Saturday, December 13, 2008

Holland at MoMA: To Kill a Priest

The face of evil is usually all too prosaic. Such is the case in To Kill a Priest, the first of three fruitful collaborations (so far) between the Polish-born director Agnieszka Holland and American actor Ed Harris. Released in 1989, To Kill a Priest (trailer here) is also her most misunderstood film. It is indeed inspired by the assassination of the pro-Solidarity priest Jerzy Popieluszko, who really was kidnapped and murdered by members of the Polish Security Police with the winking approval of their superiors. However, the nature of Holland’s assassin, played by Harris, is often misinterpreted. Screening tomorrow as part of the MoMA’s Holland retrospective, it might be the film in her oeuvre most overdue for a critical re-examination.

Harris’s true-believing Captain Stefan leads the Fourth Division of the secret police charged with monitoring religious activity. His number one target is Father Alek, an earnest young Roman Catholic priest modeled on Popieluszko (and played by a stiffly miscast Christopher Lambert), who openly criticizes Communist oppression from the pulpit. Not taking kindly to such counter-revolutionary sedition, the Captain tries to trump up a criminal case against the Father. Failing that, he obtains tacit permission from his section Colonel to run a black bag operation to solve their problem once and for all.

Much is made of the secret policeman’s love for his family and heartfelt defense of socialist values, as if this ameliorates his guilt for killing Father Alek in cold blood. Yet, such thinking is deeply flawed. Theologically, evil is not considered the opposite of good, but rather its perversion. Harris’s character is evil for choosing ideology over humanity. It is an ideology that compels him to terrorize his own family, painting gallows and nooses on the door of his flat, while blaming neighbors sympathetic to Solidarity. He has deliberately poisoned his family with fear and paranoia, and murdered the innocent, rationalizing his crime as a means to insure: “that my son can grow up to be a good Communist.”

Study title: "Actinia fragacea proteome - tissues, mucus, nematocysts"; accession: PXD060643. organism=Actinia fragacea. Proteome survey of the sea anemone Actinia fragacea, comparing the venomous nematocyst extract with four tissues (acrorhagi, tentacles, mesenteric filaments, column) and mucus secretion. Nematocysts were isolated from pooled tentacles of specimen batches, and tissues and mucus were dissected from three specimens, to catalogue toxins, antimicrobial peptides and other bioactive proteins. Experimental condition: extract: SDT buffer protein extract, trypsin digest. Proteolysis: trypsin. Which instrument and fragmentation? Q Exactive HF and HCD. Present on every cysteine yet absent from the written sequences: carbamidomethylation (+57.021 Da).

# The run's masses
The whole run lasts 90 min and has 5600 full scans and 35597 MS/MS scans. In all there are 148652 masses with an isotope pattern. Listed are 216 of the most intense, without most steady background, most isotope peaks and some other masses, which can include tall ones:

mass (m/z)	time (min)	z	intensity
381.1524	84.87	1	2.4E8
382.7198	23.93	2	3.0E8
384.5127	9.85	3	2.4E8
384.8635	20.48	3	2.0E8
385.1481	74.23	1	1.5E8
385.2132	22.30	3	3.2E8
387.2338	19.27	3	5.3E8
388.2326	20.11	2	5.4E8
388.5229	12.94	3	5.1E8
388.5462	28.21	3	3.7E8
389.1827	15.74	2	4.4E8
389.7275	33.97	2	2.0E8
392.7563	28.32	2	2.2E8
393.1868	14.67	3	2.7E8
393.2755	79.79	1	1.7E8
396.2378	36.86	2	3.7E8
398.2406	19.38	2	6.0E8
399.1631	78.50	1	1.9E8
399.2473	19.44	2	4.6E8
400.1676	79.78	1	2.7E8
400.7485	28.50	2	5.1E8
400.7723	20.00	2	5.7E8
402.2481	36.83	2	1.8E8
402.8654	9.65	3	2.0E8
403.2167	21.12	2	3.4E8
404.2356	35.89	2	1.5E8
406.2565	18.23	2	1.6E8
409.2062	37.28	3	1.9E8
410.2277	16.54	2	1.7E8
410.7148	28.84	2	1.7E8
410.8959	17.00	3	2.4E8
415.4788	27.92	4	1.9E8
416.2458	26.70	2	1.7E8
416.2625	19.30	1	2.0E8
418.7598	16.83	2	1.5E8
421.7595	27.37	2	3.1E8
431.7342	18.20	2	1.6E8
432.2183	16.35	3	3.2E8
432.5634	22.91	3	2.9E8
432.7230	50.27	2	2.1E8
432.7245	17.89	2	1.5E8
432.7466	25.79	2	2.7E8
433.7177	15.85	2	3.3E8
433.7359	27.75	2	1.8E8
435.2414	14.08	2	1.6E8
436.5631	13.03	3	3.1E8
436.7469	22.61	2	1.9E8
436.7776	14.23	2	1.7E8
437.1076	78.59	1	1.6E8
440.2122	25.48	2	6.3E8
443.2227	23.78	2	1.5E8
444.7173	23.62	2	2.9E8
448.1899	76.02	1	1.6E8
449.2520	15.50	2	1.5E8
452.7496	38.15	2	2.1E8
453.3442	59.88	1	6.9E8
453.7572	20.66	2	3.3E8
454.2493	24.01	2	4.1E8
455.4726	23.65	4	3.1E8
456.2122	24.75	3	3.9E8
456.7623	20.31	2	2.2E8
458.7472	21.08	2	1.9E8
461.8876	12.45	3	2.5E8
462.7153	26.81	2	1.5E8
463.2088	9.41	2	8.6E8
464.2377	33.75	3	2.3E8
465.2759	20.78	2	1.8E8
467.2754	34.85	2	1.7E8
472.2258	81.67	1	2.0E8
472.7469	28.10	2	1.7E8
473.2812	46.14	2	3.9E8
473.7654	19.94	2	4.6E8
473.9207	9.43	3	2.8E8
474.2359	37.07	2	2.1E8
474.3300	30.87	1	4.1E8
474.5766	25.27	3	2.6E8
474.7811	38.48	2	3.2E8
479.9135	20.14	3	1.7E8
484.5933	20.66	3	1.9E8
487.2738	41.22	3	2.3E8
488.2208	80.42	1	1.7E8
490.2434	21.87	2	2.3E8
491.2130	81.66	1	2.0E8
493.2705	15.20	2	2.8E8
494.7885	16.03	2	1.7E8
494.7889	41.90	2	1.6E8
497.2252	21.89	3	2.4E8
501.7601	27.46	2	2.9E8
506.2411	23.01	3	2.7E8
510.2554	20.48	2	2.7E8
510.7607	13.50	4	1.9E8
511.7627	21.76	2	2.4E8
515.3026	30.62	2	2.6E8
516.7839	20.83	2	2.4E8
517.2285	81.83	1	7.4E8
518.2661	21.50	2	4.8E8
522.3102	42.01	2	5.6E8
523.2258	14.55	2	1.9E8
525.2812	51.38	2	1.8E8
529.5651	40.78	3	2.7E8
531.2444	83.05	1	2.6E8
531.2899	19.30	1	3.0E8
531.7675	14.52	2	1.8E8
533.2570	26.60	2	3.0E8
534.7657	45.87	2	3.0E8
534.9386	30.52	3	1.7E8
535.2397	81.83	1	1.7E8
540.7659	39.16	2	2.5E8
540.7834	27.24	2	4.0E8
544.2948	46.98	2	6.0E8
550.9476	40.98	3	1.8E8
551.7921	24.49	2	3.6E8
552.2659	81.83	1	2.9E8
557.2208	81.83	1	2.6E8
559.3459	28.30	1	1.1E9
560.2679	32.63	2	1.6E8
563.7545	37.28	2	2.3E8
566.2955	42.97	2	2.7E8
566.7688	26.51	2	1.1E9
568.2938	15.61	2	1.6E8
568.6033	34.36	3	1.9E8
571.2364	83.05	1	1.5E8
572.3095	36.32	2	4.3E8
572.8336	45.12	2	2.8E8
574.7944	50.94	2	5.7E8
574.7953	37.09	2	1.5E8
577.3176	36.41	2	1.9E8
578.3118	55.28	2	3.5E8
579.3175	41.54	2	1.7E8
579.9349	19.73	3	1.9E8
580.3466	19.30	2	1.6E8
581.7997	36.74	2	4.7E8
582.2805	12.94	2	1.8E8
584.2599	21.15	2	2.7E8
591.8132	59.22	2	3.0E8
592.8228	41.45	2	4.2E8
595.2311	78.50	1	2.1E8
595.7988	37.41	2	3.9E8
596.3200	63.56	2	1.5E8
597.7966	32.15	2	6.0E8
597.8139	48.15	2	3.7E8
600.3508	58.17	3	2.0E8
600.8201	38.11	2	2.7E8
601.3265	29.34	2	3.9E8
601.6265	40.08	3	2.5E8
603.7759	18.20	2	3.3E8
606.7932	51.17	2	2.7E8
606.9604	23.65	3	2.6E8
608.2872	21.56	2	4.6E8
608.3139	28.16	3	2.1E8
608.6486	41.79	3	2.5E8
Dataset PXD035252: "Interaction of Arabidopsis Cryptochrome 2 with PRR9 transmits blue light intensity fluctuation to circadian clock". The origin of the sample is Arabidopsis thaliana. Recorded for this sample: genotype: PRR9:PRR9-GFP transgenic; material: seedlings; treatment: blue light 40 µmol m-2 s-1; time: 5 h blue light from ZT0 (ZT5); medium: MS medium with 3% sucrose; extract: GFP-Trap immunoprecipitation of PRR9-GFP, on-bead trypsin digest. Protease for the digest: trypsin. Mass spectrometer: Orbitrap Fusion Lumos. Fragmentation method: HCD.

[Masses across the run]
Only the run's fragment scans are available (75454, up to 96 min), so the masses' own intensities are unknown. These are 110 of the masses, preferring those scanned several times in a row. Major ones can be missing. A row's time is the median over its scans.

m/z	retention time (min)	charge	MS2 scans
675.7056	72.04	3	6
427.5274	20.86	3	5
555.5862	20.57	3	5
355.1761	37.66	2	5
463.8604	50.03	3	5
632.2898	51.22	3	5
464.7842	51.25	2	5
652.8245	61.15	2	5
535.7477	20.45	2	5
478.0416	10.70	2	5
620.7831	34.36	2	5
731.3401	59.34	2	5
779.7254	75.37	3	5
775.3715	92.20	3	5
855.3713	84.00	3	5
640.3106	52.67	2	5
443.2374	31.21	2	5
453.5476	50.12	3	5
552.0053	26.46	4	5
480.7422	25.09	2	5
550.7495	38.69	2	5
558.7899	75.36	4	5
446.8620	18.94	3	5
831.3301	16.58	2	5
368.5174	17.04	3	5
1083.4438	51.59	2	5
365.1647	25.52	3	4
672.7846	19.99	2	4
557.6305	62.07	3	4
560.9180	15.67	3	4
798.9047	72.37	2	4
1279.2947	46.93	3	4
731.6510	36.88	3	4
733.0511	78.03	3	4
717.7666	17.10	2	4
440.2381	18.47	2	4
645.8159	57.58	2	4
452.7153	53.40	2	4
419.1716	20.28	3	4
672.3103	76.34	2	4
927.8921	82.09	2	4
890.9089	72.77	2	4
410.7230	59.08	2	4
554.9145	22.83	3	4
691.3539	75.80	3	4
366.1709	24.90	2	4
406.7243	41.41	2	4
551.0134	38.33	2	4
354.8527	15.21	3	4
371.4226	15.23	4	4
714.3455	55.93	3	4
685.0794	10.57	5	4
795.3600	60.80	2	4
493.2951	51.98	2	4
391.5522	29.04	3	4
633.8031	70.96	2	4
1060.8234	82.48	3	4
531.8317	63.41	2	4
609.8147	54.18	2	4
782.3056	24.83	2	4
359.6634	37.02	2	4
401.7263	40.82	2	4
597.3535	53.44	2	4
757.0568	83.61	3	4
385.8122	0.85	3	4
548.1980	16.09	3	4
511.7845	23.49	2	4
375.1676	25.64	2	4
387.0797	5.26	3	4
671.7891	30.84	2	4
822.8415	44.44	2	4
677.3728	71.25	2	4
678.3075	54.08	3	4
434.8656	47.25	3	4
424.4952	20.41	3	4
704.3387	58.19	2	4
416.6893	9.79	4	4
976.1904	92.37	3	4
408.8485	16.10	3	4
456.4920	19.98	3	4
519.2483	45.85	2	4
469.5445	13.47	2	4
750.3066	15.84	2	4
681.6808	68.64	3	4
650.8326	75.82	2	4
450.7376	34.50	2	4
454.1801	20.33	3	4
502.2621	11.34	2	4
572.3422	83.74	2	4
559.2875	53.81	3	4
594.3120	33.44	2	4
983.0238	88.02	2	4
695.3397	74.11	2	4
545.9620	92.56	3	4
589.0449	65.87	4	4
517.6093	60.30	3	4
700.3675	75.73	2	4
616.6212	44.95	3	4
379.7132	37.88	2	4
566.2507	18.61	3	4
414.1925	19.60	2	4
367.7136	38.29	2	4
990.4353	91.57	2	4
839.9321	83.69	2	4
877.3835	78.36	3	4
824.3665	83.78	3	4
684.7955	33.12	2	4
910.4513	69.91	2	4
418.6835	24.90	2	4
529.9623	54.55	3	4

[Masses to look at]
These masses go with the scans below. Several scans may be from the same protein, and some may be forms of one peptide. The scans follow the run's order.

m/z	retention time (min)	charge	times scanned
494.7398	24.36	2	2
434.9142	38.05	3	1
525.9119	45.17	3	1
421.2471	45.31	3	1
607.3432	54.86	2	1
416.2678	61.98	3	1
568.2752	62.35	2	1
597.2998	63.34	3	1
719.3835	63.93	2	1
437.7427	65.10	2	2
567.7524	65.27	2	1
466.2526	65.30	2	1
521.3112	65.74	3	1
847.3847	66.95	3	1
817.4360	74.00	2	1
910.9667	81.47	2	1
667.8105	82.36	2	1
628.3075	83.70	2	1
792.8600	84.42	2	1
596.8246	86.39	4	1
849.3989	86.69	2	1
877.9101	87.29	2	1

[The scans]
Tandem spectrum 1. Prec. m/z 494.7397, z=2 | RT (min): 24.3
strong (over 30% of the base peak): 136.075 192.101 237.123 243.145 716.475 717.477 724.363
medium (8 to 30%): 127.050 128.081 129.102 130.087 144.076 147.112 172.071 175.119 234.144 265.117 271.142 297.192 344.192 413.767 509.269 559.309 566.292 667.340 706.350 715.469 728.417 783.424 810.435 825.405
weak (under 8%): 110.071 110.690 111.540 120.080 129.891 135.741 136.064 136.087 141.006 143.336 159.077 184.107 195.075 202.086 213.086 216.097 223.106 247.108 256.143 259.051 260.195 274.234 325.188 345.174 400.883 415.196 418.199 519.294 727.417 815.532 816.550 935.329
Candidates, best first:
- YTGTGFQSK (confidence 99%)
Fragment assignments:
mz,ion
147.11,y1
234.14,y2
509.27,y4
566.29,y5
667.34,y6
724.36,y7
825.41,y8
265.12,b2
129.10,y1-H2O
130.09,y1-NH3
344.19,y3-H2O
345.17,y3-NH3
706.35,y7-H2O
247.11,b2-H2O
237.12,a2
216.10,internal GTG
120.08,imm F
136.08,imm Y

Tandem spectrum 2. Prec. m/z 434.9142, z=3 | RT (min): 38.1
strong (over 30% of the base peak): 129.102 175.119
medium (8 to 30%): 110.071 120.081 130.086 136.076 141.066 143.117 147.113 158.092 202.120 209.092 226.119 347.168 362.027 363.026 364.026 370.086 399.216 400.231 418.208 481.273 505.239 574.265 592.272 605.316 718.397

This might be Ed Harris’s best on-screen performance, capturing the nervous energy of a tightly wound, but all too ordinary monster. He is joined by a very talented cast, including Joss Ackland, Tim Roth, Joanne Whalley, Pete Postlethwaite, and David Suchet, many of whom were cast by Holland before there became well-known actors, proving her eye for prospective talent.

Priest is more deliberate than most political thrillers, but more action driven than typical arthouse fare. While the drab look of the film might have been true to the Communist reality, it gets to be a chore on the eyes. Still, Holland infuses many scenes with tremendous power, as when the confirmed atheist Captain teaches his Colonel how to cross himself. Arguably, the sum of Priest’s parts is greater than its whole, but that still offers much for viewers to chew on.

Like her mentor Andrzej Wajda, Holland was forced into a life of exile in the 1980’s. However, in recent years she has remained a world citizen of a filmmaker, directing American, French, and German productions. According to her Q&A with Harris on Wednesday night, her next project will be an HBO pilot about New Orleans musicians returning to the city. As for Harris, his next project will be a Peter Weir adaptation of The Long Walk, Polish Cavalry Officer Slavomir Rawicz’s memoir of his grueling escape from a Soviet Gulag, which would eventually make quite an interesting double feature with Priest. Holland’s first collaboration with the actor screens again this afternoon as her retrospective series continues at MoMA.